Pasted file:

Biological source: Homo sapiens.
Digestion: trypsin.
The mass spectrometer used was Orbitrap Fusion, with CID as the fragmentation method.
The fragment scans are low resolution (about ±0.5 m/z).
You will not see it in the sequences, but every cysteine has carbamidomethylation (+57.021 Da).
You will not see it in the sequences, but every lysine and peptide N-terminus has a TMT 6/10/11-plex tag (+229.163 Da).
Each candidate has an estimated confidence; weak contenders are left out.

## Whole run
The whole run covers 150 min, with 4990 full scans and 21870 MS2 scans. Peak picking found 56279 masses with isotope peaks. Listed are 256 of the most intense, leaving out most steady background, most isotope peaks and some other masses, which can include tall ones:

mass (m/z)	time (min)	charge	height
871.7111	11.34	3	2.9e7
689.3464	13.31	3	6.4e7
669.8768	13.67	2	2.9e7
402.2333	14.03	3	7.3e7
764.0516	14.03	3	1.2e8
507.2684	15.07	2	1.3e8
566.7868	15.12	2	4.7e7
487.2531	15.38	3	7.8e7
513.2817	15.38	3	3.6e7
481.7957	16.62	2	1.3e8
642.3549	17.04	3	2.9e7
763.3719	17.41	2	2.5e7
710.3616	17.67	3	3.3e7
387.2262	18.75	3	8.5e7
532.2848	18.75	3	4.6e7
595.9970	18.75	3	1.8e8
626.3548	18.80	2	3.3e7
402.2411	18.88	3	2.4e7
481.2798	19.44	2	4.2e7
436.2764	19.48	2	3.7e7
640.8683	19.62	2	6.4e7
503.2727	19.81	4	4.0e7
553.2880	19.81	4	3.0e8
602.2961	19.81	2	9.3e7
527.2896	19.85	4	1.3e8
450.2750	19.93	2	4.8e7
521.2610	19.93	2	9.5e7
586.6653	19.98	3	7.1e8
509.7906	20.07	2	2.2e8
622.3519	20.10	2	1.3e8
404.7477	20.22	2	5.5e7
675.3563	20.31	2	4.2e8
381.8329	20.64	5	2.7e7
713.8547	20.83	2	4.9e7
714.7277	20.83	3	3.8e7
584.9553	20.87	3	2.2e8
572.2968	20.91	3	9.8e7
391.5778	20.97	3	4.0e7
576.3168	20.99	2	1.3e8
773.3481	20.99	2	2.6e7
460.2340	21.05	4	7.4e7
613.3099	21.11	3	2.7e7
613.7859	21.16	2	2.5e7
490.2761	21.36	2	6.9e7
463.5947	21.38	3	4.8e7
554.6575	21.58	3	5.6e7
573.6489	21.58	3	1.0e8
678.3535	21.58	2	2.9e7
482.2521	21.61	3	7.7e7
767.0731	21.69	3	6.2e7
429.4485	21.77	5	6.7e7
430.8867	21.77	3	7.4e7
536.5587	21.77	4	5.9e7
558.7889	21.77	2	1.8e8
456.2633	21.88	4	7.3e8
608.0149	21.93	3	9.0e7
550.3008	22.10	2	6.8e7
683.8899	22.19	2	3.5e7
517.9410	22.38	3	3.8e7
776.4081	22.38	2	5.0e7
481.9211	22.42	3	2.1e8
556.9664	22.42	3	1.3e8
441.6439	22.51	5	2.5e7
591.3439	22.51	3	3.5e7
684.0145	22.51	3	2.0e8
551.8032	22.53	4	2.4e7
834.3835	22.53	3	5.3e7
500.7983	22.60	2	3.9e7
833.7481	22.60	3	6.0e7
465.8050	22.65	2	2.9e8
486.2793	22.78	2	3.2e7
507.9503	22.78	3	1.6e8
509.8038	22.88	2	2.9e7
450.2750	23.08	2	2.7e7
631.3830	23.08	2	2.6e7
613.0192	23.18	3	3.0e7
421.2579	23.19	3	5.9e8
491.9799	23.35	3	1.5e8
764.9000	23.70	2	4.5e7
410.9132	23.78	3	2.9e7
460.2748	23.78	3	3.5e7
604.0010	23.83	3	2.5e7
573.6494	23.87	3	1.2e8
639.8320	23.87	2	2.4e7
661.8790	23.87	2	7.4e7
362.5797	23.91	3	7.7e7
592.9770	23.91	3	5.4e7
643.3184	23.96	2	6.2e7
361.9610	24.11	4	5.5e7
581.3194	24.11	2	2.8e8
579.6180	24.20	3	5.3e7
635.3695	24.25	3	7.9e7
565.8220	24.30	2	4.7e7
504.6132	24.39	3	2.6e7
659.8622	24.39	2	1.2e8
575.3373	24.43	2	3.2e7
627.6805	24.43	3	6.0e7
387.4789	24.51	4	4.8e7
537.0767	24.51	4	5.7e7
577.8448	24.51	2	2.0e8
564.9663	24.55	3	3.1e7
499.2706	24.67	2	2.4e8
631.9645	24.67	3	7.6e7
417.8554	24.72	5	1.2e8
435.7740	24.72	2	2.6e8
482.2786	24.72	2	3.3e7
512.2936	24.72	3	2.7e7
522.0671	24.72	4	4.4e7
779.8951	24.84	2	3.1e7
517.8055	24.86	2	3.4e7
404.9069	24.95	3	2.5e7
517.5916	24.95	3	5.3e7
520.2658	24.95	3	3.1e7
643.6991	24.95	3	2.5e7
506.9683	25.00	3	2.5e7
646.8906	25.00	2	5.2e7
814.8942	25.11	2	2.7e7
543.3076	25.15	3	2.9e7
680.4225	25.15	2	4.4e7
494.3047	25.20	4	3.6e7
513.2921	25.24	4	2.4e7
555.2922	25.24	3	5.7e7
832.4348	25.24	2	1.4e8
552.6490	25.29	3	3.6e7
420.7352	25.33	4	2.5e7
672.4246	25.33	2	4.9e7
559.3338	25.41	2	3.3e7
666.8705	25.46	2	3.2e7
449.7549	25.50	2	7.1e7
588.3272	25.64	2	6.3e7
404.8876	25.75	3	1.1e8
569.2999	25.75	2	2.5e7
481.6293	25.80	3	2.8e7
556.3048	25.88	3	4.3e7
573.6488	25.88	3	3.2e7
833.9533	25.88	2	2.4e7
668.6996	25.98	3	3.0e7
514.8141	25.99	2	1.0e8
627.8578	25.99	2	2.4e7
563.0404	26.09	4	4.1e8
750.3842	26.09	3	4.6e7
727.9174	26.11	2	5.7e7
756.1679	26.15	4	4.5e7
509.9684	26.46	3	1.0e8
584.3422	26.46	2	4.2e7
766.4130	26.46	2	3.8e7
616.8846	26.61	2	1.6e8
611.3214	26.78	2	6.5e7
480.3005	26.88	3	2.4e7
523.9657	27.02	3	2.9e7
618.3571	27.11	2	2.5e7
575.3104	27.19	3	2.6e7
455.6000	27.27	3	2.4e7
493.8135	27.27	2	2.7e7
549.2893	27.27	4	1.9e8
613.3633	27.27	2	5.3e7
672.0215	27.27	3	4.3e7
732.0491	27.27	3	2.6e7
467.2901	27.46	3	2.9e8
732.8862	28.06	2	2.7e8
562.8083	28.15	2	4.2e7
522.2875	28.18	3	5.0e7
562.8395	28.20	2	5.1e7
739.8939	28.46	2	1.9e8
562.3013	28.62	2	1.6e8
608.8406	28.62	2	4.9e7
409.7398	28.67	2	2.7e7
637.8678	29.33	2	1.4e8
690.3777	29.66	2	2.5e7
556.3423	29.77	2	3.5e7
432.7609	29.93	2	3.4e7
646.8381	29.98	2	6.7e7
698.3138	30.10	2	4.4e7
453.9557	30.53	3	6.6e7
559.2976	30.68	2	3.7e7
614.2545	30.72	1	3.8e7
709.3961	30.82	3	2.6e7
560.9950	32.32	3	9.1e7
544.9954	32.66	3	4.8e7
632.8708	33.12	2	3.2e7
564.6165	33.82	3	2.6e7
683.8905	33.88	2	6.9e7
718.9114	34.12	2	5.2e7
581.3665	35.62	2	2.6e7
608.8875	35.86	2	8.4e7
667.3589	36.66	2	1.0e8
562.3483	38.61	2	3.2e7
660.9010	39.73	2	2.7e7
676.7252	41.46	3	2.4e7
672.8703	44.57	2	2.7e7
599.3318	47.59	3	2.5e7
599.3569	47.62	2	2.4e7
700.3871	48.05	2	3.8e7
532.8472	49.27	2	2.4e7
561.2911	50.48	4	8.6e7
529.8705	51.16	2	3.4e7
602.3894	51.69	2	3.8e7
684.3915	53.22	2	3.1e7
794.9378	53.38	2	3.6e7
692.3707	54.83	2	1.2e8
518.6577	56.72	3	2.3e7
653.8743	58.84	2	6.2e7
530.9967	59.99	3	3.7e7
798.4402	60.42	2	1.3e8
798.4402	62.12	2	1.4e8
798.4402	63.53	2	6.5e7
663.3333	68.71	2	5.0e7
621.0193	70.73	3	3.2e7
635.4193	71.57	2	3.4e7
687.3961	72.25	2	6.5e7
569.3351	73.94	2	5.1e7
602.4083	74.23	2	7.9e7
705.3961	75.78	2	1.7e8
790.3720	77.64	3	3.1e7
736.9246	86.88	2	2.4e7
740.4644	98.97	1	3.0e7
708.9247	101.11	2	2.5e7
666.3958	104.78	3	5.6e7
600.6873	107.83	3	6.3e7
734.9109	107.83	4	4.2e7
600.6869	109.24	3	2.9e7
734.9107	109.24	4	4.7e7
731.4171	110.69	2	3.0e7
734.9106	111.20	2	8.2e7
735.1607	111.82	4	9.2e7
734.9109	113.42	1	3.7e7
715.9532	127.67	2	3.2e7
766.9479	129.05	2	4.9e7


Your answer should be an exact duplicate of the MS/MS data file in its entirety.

Biological source: Homo sapiens.
Digestion: trypsin.
The mass spectrometer used was Orbitrap Fusion, with CID as the fragmentation method.
The fragment scans are low resolution (about ±0.5 m/z).
You will not see it in the sequences, but every cysteine has carbamidomethylation (+57.021 Da).
You will not see it in the sequences, but every lysine and peptide N-terminus has a TMT 6/10/11-plex tag (+229.163 Da).
Each candidate has an estimated confidence; weak contenders are left out.

## Whole run
The whole run covers 150 min, with 4990 full scans and 21870 MS2 scans. Peak picking found 56279 masses with isotope peaks. Listed are 256 of the most intense, leaving out most steady background, most isotope peaks and some other masses, which can include tall ones:

mass (m/z)	time (min)	charge	height
871.7111	11.34	3	2.9e7
689.3464	13.31	3	6.4e7
669.8768	13.67	2	2.9e7
402.2333	14.03	3	7.3e7
764.0516	14.03	3	1.2e8
507.2684	15.07	2	1.3e8
566.7868	15.12	2	4.7e7
487.2531	15.38	3	7.8e7
513.2817	15.38	3	3.6e7
481.7957	16.62	2	1.3e8
642.3549	17.04	3	2.9e7
763.3719	17.41	2	2.5e7
710.3616	17.67	3	3.3e7
387.2262	18.75	3	8.5e7
532.2848	18.75	3	4.6e7
595.9970	18.75	3	1.8e8
626.3548	18.80	2	3.3e7
402.2411	18.88	3	2.4e7
481.2798	19.44	2	4.2e7
436.2764	19.48	2	3.7e7
640.8683	19.62	2	6.4e7
503.2727	19.81	4	4.0e7
553.2880	19.81	4	3.0e8
602.2961	19.81	2	9.3e7
527.2896	19.85	4	1.3e8
450.2750	19.93	2	4.8e7
521.2610	19.93	2	9.5e7
586.6653	19.98	3	7.1e8
509.7906	20.07	2	2.2e8
622.3519	20.10	2	1.3e8
404.7477	20.22	2	5.5e7
675.3563	20.31	2	4.2e8
381.8329	20.64	5	2.7e7
713.8547	20.83	2	4.9e7
714.7277	20.83	3	3.8e7
584.9553	20.87	3	2.2e8
572.2968	20.91	3	9.8e7
391.5778	20.97	3	4.0e7
576.3168	20.99	2	1.3e8
773.3481	20.99	2	2.6e7
460.2340	21.05	4	7.4e7
613.3099	21.11	3	2.7e7
613.7859	21.16	2	2.5e7
490.2761	21.36	2	6.9e7
463.5947	21.38	3	4.8e7
554.6575	21.58	3	5.6e7
573.6489	21.58	3	1.0e8
678.3535	21.58	2	2.9e7
482.2521	21.61	3	7.7e7
767.0731	21.69	3	6.2e7
429.4485	21.77	5	6.7e7
430.8867	21.77	3	7.4e7
536.5587	21.77	4	5.9e7
558.7889	21.77	2	1.8e8
456.2633	21.88	4	7.3e8
608.0149	21.93	3	9.0e7
550.3008	22.10	2	6.8e7
683.8899	22.19	2	3.5e7
517.9410	22.38	3	3.8e7
776.4081	22.38	2	5.0e7
481.9211	22.42	3	2.1e8
556.9664	22.42	3	1.3e8
441.6439	22.51	5	2.5e7
591.3439	22.51	3	3.5e7
684.0145	22.51	3	2.0e8
551.8032	22.53	4	2.4e7
834.3835	22.53	3	5.3e7
500.7983	22.60	2	3.9e7
833.7481	22.60	3	6.0e7
465.8050	22.65	2	2.9e8
486.2793	22.78	2	3.2e7
507.9503	22.78	3	1.6e8
509.8038	22.88	2	2.9e7
450.2750	23.08	2	2.7e7
631.3830	23.08	2	2.6e7
613.0192	23.18	3	3.0e7
421.2579	23.19	3	5.9e8
491.9799	23.35	3	1.5e8
764.9000	23.70	2	4.5e7
410.9132	23.78	3	2.9e7
460.2748	23.78	3	3.5e7
604.0010	23.83	3	2.5e7
573.6494	23.87	3	1.2e8
639.8320	23.87	2	2.4e7
661.8790	23.87	2	7.4e7
362.5797	23.91	3	7.7e7
592.9770	23.91	3	5.4e7
643.3184	23.96	2	6.2e7
361.9610	24.11	4	5.5e7
581.3194	24.11	2	2.8e8
579.6180	24.20	3	5.3e7
635.3695	24.25	3	7.9e7
565.8220	24.30	2	4.7e7
504.6132	24.39	3	2.6e7
659.8622	24.39	2	1.2e8
575.3373	24.43	2	3.2e7
627.6805	24.43	3	6.0e7
387.4789	24.51	4	4.8e7
537.0767	24.51	4	5.7e7
577.8448	24.51	2	2.0e8
564.9663	24.55	3	3.1e7
499.2706	24.67	2	2.4e8
631.9645	24.67	3	7.6e7
417.8554	24.72	5	1.2e8
435.7740	24.72	2	2.6e8
482.2786	24.72	2	3.3e7
512.2936	24.72	3	2.7e7
522.0671	24.72	4	4.4e7
779.8951	24.84	2	3.1e7
517.8055	24.86	2	3.4e7
404.9069	24.95	3	2.5e7
517.5916	24.95	3	5.3e7
520.2658	24.95	3	3.1e7
643.6991	24.95	3	2.5e7
506.9683	25.00	3	2.5e7
646.8906	25.00	2	5.2e7
814.8942	25.11	2	2.7e7
543.3076	25.15	3	2.9e7
680.4225	25.15	2	4.4e7
494.3047	25.20	4	3.6e7
513.2921	25.24	4	2.4e7
555.2922	25.24	3	5.7e7
832.4348	25.24	2	1.4e8
552.6490	25.29	3	3.6e7
420.7352	25.33	4	2.5e7
672.4246	25.33	2	4.9e7
559.3338	25.41	2	3.3e7
666.8705	25.46	2	3.2e7
449.7549	25.50	2	7.1e7
588.3272	25.64	2	6.3e7
404.8876	25.75	3	1.1e8
569.2999	25.75	2	2.5e7
481.6293	25.80	3	2.8e7
556.3048	25.88	3	4.3e7
573.6488	25.88	3	3.2e7
833.9533	25.88	2	2.4e7
668.6996	25.98	3	3.0e7
514.8141	25.99	2	1.0e8
627.8578	25.99	2	2.4e7
563.0404	26.09	4	4.1e8
750.3842	26.09	3	4.6e7
727.9174	26.11	2	5.7e7
756.1679	26.15	4	4.5e7
509.9684	26.46	3	1.0e8
584.3422	26.46	2	4.2e7
766.4130	26.46	2	3.8e7
616.8846	26.61	2	1.6e8
611.3214	26.78	2	6.5e7
480.3005	26.88	3	2.4e7
523.9657	27.02	3	2.9e7
618.3571	27.11	2	2.5e7
575.3104	27.19	3	2.6e7
455.6000	27.27	3	2.4e7
493.8135	27.27	2	2.7e7
549.2893	27.27	4	1.9e8
613.3633	27.27	2	5.3e7
672.0215	27.27	3	4.3e7
732.0491	27.27	3	2.6e7
467.2901	27.46	3	2.9e8
732.8862	28.06	2	2.7e8
562.8083	28.15	2	4.2e7
522.2875	28.18	3	5.0e7
562.8395	28.20	2	5.1e7
739.8939	28.46	2	1.9e8
562.3013	28.62	2	1.6e8
608.8406	28.62	2	4.9e7
409.7398	28.67	2	2.7e7
637.8678	29.33	2	1.4e8
690.3777	29.66	2	2.5e7
556.3423	29.77	2	3.5e7
432.7609	29.93	2	3.4e7
646.8381	29.98	2	6.7e7
698.3138	30.10	2	4.4e7
453.9557	30.53	3	6.6e7
559.2976	30.68	2	3.7e7
614.2545	30.72	1	3.8e7
709.3961	30.82	3	2.6e7
560.9950	32.32	3	9.1e7
544.9954	32.66	3	4.8e7
632.8708	33.12	2	3.2e7
564.6165	33.82	3	2.6e7
683.8905	33.88	2	6.9e7
718.9114	34.12	2	5.2e7
581.3665	35.62	2	2.6e7
608.8875	35.86	2	8.4e7
667.3589	36.66	2	1.0e8
562.3483	38.61	2	3.2e7
660.9010	39.73	2	2.7e7
676.7252	41.46	3	2.4e7
672.8703	44.57	2	2.7e7
599.3318	47.59	3	2.5e7
599.3569	47.62	2	2.4e7
700.3871	48.05	2	3.8e7
532.8472	49.27	2	2.4e7
561.2911	50.48	4	8.6e7
529.8705	51.16	2	3.4e7
602.3894	51.69	2	3.8e7
684.3915	53.22	2	3.1e7
794.9378	53.38	2	3.6e7
692.3707	54.83	2	1.2e8
518.6577	56.72	3	2.3e7
653.8743	58.84	2	6.2e7
530.9967	59.99	3	3.7e7
798.4402	60.42	2	1.3e8
798.4402	62.12	2	1.4e8
798.4402	63.53	2	6.5e7
663.3333	68.71	2	5.0e7
621.0193	70.73	3	3.2e7
635.4193	71.57	2	3.4e7
687.3961	72.25	2	6.5e7
569.3351	73.94	2	5.1e7
602.4083	74.23	2	7.9e7
705.3961	75.78	2	1.7e8
790.3720	77.64	3	3.1e7
736.9246	86.88	2	2.4e7
740.4644	98.97	1	3.0e7
708.9247	101.11	2	2.5e7
666.3958	104.78	3	5.6e7
600.6873	107.83	3	6.3e7
734.9109	107.83	4	4.2e7
600.6869	109.24	3	2.9e7
734.9107	109.24	4	4.7e7
731.4171	110.69	2	3.0e7
734.9106	111.20	2	8.2e7
735.1607	111.82	4	9.2e7
734.9109	113.42	1	3.7e7
715.9532	127.67	2	3.2e7
766.9479	129.05	2	4.9e7